For more than 20 years, Denise Hawrysio has continuously pushed the boundaries of printmaking, shifting traditional printmaking techniques into the realm of contemporary art while reflecting modern realities. Hawrysio removes the walls between her studio and the outside world by taking her etching plates into everyday public spaces, where she finds unique and unexpected ways of mark-making. The resulting prints tell stories of social interactions and her explorations of different situations.
Hawrysio, a Toronto born artist currently living in London, England, will be part of the Summer Visiting Artist Series this July at the Anna Leonowens Gallery, presenting her exhibition I am @ here Alive from July 15-26.
“We encourage the use of the gallery to become a sort of lab for the artists with the potential to show new work, try new installation strategies, experiment and get feedback from our community,” says gallery director Eleanor King. “I’m personally excited about Denise’s work because of how she adeptly moves through media—she engages with material in a way that I really admire.”
In this online exclusive interview for Visual Arts News, our writer Kaylee Maddison catches up with Hawrysio about her upcoming trip to Halifax and her artistic practice.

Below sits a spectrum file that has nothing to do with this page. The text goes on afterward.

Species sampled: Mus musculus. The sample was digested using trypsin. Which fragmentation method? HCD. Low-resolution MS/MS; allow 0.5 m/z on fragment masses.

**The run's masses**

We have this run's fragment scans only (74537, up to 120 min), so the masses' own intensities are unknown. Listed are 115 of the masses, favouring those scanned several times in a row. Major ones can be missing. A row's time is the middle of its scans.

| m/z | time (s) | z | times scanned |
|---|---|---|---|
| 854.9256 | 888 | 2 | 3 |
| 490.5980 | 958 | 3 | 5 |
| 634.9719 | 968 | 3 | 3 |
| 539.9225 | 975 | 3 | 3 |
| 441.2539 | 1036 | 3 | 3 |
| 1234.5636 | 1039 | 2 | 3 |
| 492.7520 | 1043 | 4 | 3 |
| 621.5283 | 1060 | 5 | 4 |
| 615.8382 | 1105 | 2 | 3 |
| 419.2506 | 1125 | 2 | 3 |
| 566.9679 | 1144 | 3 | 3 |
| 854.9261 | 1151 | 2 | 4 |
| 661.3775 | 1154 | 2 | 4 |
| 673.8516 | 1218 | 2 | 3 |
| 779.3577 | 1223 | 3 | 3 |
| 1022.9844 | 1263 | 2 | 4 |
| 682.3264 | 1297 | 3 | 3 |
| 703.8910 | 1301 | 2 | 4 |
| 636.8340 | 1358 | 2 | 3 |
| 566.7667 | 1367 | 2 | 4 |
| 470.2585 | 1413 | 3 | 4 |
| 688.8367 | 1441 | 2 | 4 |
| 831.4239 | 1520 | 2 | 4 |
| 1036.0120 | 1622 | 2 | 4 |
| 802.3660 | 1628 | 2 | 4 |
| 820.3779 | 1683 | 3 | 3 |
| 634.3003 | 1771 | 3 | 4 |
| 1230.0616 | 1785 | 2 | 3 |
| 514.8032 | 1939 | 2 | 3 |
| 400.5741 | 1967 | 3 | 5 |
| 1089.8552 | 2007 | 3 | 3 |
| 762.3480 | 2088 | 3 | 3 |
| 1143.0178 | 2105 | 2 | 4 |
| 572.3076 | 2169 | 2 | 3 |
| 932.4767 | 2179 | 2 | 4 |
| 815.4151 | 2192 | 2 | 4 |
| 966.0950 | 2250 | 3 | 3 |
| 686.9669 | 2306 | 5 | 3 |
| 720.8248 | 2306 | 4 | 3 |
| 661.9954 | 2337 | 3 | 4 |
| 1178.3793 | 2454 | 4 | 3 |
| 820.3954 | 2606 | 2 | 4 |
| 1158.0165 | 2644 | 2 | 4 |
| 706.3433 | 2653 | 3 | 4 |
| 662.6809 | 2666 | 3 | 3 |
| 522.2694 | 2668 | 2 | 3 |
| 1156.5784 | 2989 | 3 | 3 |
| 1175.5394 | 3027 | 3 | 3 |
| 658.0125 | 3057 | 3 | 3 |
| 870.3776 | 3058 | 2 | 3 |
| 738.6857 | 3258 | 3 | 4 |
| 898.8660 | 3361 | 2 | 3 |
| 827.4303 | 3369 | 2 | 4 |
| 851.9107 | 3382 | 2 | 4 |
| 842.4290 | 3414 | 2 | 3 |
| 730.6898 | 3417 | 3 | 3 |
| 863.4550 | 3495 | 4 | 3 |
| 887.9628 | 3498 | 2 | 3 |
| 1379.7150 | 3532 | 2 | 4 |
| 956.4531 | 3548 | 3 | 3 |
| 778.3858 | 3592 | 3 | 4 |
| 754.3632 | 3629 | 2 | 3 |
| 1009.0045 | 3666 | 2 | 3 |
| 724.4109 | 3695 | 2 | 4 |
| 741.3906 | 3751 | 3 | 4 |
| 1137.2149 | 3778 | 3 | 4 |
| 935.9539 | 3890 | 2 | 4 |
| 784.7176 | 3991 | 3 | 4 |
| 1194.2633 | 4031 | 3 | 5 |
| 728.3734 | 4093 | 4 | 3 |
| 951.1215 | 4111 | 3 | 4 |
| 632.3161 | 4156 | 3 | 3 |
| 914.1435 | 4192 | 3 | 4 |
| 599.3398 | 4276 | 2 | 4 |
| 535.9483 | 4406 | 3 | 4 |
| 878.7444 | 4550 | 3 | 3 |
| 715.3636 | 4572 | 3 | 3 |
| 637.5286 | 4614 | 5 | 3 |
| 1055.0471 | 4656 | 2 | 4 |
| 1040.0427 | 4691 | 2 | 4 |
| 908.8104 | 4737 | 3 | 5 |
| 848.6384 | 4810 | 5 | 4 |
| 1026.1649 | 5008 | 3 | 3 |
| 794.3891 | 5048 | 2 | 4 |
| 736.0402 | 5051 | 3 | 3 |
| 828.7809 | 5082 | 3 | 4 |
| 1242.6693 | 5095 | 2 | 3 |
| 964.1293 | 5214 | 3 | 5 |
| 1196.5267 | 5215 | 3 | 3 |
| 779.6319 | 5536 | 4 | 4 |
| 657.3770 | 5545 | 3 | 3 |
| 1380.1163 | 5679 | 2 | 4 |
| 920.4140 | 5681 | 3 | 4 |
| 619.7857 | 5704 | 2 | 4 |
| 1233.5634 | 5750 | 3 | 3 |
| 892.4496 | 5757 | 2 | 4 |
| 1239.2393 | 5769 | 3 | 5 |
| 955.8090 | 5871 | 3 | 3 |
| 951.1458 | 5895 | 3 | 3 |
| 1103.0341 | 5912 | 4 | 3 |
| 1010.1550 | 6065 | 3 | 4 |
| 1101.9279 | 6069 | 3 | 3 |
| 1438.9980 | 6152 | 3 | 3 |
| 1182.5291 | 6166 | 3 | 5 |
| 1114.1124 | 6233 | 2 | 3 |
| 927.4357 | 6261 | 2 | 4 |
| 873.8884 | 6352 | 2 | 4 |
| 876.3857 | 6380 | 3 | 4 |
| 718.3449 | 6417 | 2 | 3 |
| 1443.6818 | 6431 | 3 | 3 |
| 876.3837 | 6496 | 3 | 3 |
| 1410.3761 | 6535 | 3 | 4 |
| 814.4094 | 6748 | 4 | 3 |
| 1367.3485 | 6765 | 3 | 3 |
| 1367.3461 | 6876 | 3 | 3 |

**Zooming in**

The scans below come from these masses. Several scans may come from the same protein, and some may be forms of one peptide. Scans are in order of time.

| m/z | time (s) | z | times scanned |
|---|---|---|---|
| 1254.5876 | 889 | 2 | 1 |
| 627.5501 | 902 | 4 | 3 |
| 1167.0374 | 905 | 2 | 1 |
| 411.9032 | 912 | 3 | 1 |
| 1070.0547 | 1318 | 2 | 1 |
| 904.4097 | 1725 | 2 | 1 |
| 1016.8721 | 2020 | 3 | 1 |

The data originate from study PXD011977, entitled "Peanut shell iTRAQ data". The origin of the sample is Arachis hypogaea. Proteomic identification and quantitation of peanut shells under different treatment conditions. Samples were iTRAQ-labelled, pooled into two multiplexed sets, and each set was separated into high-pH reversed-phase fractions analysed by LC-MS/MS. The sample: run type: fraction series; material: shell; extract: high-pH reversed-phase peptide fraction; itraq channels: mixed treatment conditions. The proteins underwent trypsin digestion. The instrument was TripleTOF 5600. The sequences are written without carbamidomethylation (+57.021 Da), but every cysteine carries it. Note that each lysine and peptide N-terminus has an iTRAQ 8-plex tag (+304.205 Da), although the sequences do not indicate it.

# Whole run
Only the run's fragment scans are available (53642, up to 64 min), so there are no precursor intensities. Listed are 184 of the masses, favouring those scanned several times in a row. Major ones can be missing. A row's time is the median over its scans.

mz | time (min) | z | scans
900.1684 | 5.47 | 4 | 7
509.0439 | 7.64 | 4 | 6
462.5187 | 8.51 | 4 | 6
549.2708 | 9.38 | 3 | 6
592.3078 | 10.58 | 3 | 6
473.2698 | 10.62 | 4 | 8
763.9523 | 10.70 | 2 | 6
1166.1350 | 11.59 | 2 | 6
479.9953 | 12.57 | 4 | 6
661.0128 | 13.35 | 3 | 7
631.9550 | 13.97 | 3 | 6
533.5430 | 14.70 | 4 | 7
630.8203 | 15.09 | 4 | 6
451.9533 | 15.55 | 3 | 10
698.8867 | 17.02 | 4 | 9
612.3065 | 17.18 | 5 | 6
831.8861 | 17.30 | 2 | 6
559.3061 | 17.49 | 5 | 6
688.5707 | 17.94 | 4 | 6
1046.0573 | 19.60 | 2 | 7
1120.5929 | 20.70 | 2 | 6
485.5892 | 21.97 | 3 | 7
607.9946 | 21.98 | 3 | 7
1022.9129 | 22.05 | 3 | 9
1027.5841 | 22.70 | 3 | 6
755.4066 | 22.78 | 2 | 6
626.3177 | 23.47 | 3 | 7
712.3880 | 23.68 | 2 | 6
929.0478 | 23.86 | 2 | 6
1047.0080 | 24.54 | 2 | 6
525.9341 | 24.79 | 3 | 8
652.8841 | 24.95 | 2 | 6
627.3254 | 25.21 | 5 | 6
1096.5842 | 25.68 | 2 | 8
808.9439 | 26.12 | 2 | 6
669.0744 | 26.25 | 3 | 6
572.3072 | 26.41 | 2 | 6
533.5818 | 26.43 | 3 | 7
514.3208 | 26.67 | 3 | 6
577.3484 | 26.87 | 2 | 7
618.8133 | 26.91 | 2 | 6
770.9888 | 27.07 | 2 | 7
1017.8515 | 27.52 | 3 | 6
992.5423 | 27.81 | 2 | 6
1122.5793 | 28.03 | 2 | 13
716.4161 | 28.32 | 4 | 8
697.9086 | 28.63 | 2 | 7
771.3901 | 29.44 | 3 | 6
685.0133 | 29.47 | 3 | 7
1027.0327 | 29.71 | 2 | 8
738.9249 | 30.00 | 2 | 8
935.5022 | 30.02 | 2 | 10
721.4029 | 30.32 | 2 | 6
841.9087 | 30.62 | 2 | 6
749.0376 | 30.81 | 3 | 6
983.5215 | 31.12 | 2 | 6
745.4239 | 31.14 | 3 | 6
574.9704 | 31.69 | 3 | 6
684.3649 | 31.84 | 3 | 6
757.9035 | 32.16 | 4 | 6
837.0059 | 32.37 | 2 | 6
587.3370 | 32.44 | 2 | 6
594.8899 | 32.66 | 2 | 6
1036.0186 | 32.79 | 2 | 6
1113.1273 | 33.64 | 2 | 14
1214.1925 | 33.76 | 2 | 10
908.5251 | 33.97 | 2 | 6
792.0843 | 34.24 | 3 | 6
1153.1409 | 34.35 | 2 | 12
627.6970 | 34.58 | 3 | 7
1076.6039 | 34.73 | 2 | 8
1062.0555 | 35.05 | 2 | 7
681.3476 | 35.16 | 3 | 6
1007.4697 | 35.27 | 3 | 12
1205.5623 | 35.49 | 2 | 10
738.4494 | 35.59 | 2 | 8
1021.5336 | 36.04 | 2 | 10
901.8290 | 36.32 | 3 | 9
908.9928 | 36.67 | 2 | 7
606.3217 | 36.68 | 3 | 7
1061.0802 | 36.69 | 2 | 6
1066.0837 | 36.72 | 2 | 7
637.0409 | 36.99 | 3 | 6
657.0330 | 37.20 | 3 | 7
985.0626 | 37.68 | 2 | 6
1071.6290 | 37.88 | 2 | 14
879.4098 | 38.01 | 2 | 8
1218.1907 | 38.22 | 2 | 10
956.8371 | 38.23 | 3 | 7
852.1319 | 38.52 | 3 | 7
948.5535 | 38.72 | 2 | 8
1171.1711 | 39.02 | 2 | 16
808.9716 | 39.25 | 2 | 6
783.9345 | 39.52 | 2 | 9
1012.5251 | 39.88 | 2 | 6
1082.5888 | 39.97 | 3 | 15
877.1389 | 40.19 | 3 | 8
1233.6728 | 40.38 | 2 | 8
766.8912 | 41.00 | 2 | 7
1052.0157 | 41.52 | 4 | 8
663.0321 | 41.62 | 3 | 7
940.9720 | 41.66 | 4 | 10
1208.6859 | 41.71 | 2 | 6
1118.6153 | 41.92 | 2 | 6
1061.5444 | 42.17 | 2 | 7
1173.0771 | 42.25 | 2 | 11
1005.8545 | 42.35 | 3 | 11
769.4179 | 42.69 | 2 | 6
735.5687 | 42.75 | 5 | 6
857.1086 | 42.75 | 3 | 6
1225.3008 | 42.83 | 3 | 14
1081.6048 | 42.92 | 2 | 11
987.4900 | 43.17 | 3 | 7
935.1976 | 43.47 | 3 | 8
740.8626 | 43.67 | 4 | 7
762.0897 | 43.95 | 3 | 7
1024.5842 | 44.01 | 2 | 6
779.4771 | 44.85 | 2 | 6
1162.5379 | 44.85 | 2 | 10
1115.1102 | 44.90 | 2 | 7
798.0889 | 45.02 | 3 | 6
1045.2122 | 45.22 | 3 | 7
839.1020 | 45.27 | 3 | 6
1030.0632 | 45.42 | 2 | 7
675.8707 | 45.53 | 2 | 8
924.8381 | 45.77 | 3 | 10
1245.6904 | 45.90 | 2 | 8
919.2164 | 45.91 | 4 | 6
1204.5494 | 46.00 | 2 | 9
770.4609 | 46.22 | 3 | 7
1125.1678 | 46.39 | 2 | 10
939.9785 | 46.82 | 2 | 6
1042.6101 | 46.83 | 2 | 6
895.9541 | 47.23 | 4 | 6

KAYLEE MADDISON: You’ve had many exhibitions and residencies all over Canada, but never the East Coast until now. Why did you decide to come to Halifax for this residency?
DENISE HAWRYSIO: I’m surprised it’s taken until this point in my life to get to the Maritimes, and I’m really looking forward to it! NSCAD has long fascinated me as a magnet for interesting things in the art world, so that’s a major draw for me, but I’m also excited about seeing new landscapes and old friends.
KM: Many art schools and universities throughout North America have closed or are contemplating closure of their printmaking departments. How do you hope your work may influence printmaking education and practice?
DH: I find that interesting because some schools in London, particularly the Royal College of Art, have made big investments in their printmaking departments. My own approach is interdisciplinary and conceptual, both of which are not generally associated with printmaking, but seem to be on the rise within the discipline. My pedagogical approach involves imparting my own belief that, despite its marginalisation over recent decades, print can occupy a important position in contemporary art. We need to extend the theoretical discourse around print media, develop its bespoke processes in conjunction with more ‘industrial’ methods of reproduction, work with new web and digital technology and—perhaps most importantly—push the conceptual borders of ‘the print.’